Rosita Copioli, poet, teacher, literary critic, was born in Riccione, Italy, in 1948. She graduated from the University of Bologna, Italy, with a Ph.D. in classical studies with a dissertation on “The Idea of Landscape in Leopardi.” Her first collection of poetry Splendida lumina solis (Forlí, Forum, 1979), won the 1979 Premio Viareggio (First Work) and her second collection, Furore delle rose (Ugo Guanda Editore, S.p.A., Parma, Italy, 1989), was awarded the 1989 Premio Montale. She was an editor of the journal of poetry and poetics, L’altro versante, and in 1982 a guest editor for Il crepuscolo celtico (Short Stories by or about W.B. Yeats in Italian translation), and in 1988, Guest Editor for Ganda Editors for a collection of critical essays:Anima mundi. She is the author of two collections of essays, I giardini dei popoli sotto le onde (1991), and Il fuoco dell’eden (1992). Her poetry was included in the anthologies: Care donne (Forlí, Forum, 1980), Poeti dell’emilia romagna (Forlí, Forum, 1983), and Poeti della quinta generazione (Forlí, Forum, 1983). Renata Treitel says of Rosita Copioli’s work: “Copioli’s work deals mainly with myth and nature. She is interested in the dawn of life, of history, of civilizations. Time and history are often compressed in her work. This compression is distilled in lists: enumerations of winds, of cities, of mythological characters, of minerals and flowers, of geographical places. Her world embraces the Mediterranean sea and the effects of modern civilization on the pristine world of the Greeks and the Romans.”
Charles Fishman is a former Associate Editor of The Drunken Boat and the founding director of the Visiting Writers Program at SUNY Farmingdale. His books include Mortal Companions, The Firewalkers, Blood to Remember: American Poets on the Holocaust, and The Death Mazurka, which was nominated for the 1990 Pulitzer Prize in Poetry. His new collection of poetry, Country of Memory, will be published by Rattapallax Press in Spring 2001.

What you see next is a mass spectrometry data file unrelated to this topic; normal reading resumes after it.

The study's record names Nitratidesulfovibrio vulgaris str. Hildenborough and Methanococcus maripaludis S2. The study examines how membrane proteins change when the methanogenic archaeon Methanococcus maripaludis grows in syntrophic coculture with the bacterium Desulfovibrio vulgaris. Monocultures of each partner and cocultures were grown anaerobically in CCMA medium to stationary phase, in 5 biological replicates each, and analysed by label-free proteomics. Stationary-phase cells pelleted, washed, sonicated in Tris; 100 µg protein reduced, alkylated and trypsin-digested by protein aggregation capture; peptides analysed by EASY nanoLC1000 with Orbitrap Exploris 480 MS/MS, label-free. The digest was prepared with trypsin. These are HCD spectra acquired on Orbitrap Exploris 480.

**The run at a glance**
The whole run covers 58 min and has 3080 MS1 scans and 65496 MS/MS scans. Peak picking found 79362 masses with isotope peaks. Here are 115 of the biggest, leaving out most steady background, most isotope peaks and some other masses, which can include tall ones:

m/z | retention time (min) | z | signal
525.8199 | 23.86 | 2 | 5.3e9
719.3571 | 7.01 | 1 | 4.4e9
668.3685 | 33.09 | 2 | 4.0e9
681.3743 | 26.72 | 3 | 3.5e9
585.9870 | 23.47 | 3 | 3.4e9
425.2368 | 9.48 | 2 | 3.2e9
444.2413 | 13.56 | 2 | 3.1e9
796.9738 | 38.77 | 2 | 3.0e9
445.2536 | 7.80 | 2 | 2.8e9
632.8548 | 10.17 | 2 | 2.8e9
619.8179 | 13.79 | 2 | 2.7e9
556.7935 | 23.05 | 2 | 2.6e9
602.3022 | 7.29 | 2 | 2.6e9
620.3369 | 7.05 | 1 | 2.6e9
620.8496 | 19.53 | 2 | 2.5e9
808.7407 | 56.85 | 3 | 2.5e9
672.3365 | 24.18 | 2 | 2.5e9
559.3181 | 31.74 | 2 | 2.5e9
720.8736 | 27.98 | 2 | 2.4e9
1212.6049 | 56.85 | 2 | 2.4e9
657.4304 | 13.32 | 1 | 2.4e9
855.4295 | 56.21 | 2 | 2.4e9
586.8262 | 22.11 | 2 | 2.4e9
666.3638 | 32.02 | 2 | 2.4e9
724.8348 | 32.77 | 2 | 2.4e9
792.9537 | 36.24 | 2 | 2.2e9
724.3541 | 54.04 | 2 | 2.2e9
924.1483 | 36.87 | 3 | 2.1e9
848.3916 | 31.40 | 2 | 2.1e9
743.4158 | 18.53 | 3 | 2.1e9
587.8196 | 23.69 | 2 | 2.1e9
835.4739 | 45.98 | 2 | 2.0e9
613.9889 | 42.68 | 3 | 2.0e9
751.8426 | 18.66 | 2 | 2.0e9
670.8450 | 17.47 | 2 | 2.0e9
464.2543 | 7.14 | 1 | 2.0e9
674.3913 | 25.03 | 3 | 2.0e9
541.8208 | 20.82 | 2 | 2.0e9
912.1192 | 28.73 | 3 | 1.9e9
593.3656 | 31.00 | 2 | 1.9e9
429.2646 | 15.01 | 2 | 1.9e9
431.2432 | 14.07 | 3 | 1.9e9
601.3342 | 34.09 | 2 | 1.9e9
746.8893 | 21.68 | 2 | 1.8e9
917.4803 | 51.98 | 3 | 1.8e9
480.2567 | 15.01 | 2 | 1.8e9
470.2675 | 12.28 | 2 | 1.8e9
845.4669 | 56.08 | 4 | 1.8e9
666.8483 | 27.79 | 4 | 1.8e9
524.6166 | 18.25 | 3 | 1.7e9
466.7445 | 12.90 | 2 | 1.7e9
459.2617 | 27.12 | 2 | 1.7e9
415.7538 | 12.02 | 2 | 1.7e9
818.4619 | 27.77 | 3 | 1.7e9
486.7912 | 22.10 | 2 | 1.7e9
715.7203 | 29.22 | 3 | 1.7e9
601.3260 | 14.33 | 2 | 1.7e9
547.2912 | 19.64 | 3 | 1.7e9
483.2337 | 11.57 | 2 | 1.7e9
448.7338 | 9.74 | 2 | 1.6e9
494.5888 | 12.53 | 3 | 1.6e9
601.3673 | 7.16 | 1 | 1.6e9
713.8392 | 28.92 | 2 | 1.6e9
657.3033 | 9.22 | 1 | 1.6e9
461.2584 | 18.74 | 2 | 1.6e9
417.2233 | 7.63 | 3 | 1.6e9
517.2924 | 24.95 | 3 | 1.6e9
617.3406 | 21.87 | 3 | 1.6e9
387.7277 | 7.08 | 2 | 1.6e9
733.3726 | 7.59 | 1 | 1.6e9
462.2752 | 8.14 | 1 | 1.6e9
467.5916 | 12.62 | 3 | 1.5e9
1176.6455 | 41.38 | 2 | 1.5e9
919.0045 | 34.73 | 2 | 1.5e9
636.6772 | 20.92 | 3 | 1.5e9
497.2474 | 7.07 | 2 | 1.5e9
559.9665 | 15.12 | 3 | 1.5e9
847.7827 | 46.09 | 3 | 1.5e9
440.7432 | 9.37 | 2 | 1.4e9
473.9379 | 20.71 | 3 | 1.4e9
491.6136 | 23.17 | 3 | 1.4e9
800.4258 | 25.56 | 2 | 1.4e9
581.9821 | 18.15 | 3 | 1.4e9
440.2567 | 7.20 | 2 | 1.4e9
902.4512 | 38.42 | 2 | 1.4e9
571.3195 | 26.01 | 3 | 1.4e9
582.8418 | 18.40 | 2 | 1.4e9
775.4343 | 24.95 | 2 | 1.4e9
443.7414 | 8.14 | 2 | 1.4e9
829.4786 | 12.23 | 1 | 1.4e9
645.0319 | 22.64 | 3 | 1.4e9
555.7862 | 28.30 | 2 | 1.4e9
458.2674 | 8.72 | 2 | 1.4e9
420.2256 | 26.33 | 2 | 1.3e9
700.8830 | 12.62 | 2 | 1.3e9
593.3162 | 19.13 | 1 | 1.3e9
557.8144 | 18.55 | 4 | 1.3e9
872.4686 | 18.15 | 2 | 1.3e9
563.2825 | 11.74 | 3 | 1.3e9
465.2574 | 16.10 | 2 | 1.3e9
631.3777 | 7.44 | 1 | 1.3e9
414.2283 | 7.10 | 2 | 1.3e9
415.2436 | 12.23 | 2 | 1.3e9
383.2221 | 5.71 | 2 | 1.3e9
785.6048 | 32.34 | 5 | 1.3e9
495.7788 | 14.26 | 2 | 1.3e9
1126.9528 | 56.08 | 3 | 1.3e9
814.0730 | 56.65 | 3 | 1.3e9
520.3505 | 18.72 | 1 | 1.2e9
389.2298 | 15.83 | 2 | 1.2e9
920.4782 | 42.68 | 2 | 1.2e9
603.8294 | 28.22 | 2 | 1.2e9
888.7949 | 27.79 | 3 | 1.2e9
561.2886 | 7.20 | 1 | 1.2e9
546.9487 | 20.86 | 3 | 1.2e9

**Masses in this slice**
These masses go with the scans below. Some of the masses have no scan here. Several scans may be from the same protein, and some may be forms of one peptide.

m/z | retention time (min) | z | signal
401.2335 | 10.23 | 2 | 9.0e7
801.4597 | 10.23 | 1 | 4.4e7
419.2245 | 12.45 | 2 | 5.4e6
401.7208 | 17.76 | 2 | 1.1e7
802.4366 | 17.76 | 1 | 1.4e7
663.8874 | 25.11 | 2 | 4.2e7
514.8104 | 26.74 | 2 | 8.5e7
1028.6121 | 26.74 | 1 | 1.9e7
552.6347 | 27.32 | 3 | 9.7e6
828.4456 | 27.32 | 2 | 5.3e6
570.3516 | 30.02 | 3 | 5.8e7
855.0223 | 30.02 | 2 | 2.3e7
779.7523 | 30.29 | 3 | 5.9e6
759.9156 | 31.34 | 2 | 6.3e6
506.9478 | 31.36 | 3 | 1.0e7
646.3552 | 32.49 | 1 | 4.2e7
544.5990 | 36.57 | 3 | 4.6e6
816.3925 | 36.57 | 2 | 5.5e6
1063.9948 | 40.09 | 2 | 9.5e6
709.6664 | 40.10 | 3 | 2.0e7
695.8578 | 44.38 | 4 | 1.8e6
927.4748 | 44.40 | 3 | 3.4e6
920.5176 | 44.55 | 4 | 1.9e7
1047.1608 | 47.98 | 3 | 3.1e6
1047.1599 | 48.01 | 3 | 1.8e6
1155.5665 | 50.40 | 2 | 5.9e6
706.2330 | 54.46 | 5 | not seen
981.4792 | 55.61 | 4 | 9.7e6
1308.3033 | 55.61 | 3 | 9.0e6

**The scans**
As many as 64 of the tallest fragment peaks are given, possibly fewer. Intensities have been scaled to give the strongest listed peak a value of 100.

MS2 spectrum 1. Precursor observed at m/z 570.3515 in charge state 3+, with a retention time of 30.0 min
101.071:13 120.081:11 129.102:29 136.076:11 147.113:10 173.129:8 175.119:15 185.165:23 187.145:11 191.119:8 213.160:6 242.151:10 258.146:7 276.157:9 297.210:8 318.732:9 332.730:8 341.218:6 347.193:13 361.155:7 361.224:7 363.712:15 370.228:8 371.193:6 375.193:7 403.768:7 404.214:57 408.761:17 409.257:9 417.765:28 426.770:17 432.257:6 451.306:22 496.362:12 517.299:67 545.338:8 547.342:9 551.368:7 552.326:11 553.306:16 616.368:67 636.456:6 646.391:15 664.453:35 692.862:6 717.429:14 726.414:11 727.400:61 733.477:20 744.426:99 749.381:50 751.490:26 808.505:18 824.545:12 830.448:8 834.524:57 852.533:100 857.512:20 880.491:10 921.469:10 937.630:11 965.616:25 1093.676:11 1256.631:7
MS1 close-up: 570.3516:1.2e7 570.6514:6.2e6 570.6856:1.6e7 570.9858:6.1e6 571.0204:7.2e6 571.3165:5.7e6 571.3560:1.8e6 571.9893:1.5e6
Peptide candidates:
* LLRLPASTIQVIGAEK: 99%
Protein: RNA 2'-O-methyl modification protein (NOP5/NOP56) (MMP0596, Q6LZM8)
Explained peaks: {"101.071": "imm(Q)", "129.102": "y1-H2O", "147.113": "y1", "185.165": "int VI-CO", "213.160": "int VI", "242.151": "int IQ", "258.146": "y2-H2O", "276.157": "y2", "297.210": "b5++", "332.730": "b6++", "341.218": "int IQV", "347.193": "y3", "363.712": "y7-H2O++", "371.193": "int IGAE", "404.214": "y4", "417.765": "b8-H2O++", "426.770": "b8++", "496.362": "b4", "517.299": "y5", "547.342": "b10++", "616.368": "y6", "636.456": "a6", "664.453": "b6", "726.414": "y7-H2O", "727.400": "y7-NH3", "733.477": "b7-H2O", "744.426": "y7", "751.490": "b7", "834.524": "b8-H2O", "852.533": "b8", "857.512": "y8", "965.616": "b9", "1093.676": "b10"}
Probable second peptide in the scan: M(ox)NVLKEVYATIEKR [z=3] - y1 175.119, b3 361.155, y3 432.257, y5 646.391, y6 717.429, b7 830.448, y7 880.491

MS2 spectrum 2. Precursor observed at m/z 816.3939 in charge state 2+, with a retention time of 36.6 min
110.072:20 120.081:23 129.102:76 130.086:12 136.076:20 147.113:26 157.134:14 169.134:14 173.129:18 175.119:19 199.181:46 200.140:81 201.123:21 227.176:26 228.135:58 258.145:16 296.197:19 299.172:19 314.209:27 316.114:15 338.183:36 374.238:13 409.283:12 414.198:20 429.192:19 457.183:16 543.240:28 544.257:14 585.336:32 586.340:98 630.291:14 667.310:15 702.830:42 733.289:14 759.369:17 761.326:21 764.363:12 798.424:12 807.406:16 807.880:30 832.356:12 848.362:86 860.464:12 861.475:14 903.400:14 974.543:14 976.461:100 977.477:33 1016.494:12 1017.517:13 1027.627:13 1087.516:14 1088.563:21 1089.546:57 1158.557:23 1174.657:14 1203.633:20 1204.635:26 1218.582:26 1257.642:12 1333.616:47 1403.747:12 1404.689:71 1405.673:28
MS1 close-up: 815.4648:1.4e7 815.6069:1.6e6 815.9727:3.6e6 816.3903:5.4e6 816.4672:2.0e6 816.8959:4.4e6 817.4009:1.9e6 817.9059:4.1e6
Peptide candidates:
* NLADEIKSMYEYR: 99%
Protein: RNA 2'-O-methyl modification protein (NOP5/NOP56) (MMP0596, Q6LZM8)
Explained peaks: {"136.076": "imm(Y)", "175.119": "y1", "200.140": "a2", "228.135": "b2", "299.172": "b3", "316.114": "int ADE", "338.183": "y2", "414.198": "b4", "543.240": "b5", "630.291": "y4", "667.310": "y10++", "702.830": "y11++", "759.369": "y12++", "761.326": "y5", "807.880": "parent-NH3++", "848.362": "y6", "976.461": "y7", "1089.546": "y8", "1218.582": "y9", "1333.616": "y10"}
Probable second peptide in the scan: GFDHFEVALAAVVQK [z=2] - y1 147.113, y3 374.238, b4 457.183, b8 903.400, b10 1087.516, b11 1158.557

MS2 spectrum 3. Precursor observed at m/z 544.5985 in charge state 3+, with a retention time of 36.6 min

Robert Gibbons has written five chapbooks of poetry. He has poems in The Connecticut Poetry Review, The Dalhousie Review (Canada), and a prose poem in The Literary Review. He writes a regular column, “Observations,” for wwww.niederngasse.com, an online magazine out of Switzerland. Robert works at Northeastern University Library in Boston. He has two poetry pages in this issue, to allow room for his experimental companion poems, and a prose poem offering.
Veronica Golos is the poet-in-residence of the 14th St. Y , and its Artistic Coordinator for Literary Programs. Her work has been published in Bridges, Rattapallax, Brooklyn Review, Long Shot, Sheila Na Gig, NYCBigCity Lit.com, NYCPoetry.com and other journals. Her poem, Letting Go will appear in the anthology, Ophelia's Mom, to be published by Random House. She has a chapbook, No Ordinary Women. Ms. Golos' work has been performed in various venues. Evolving to Skin, a collaborative piece with three other poets, was awarded space at HERE theatre; HER,a poetry drama was performed by a cast of five women at the Pulse theatre. In her most recent project, No Ordinary Women, she performed her poetry in a hour-long piece for Women's History Month with gospel singer Ayana Lowe and dancer Awilda Sterling Duprey at TNT theatre, in Scranton, PA. Ms. Golos has created a number of workshops and classes at the Y, the NYPL and Poets House. She has been a factory worker, union organizer, editor of a labor newspaper, organizer and performer. She is currently working on a poetry book, The Casting of Stones: The Story of Sarah and Hagar.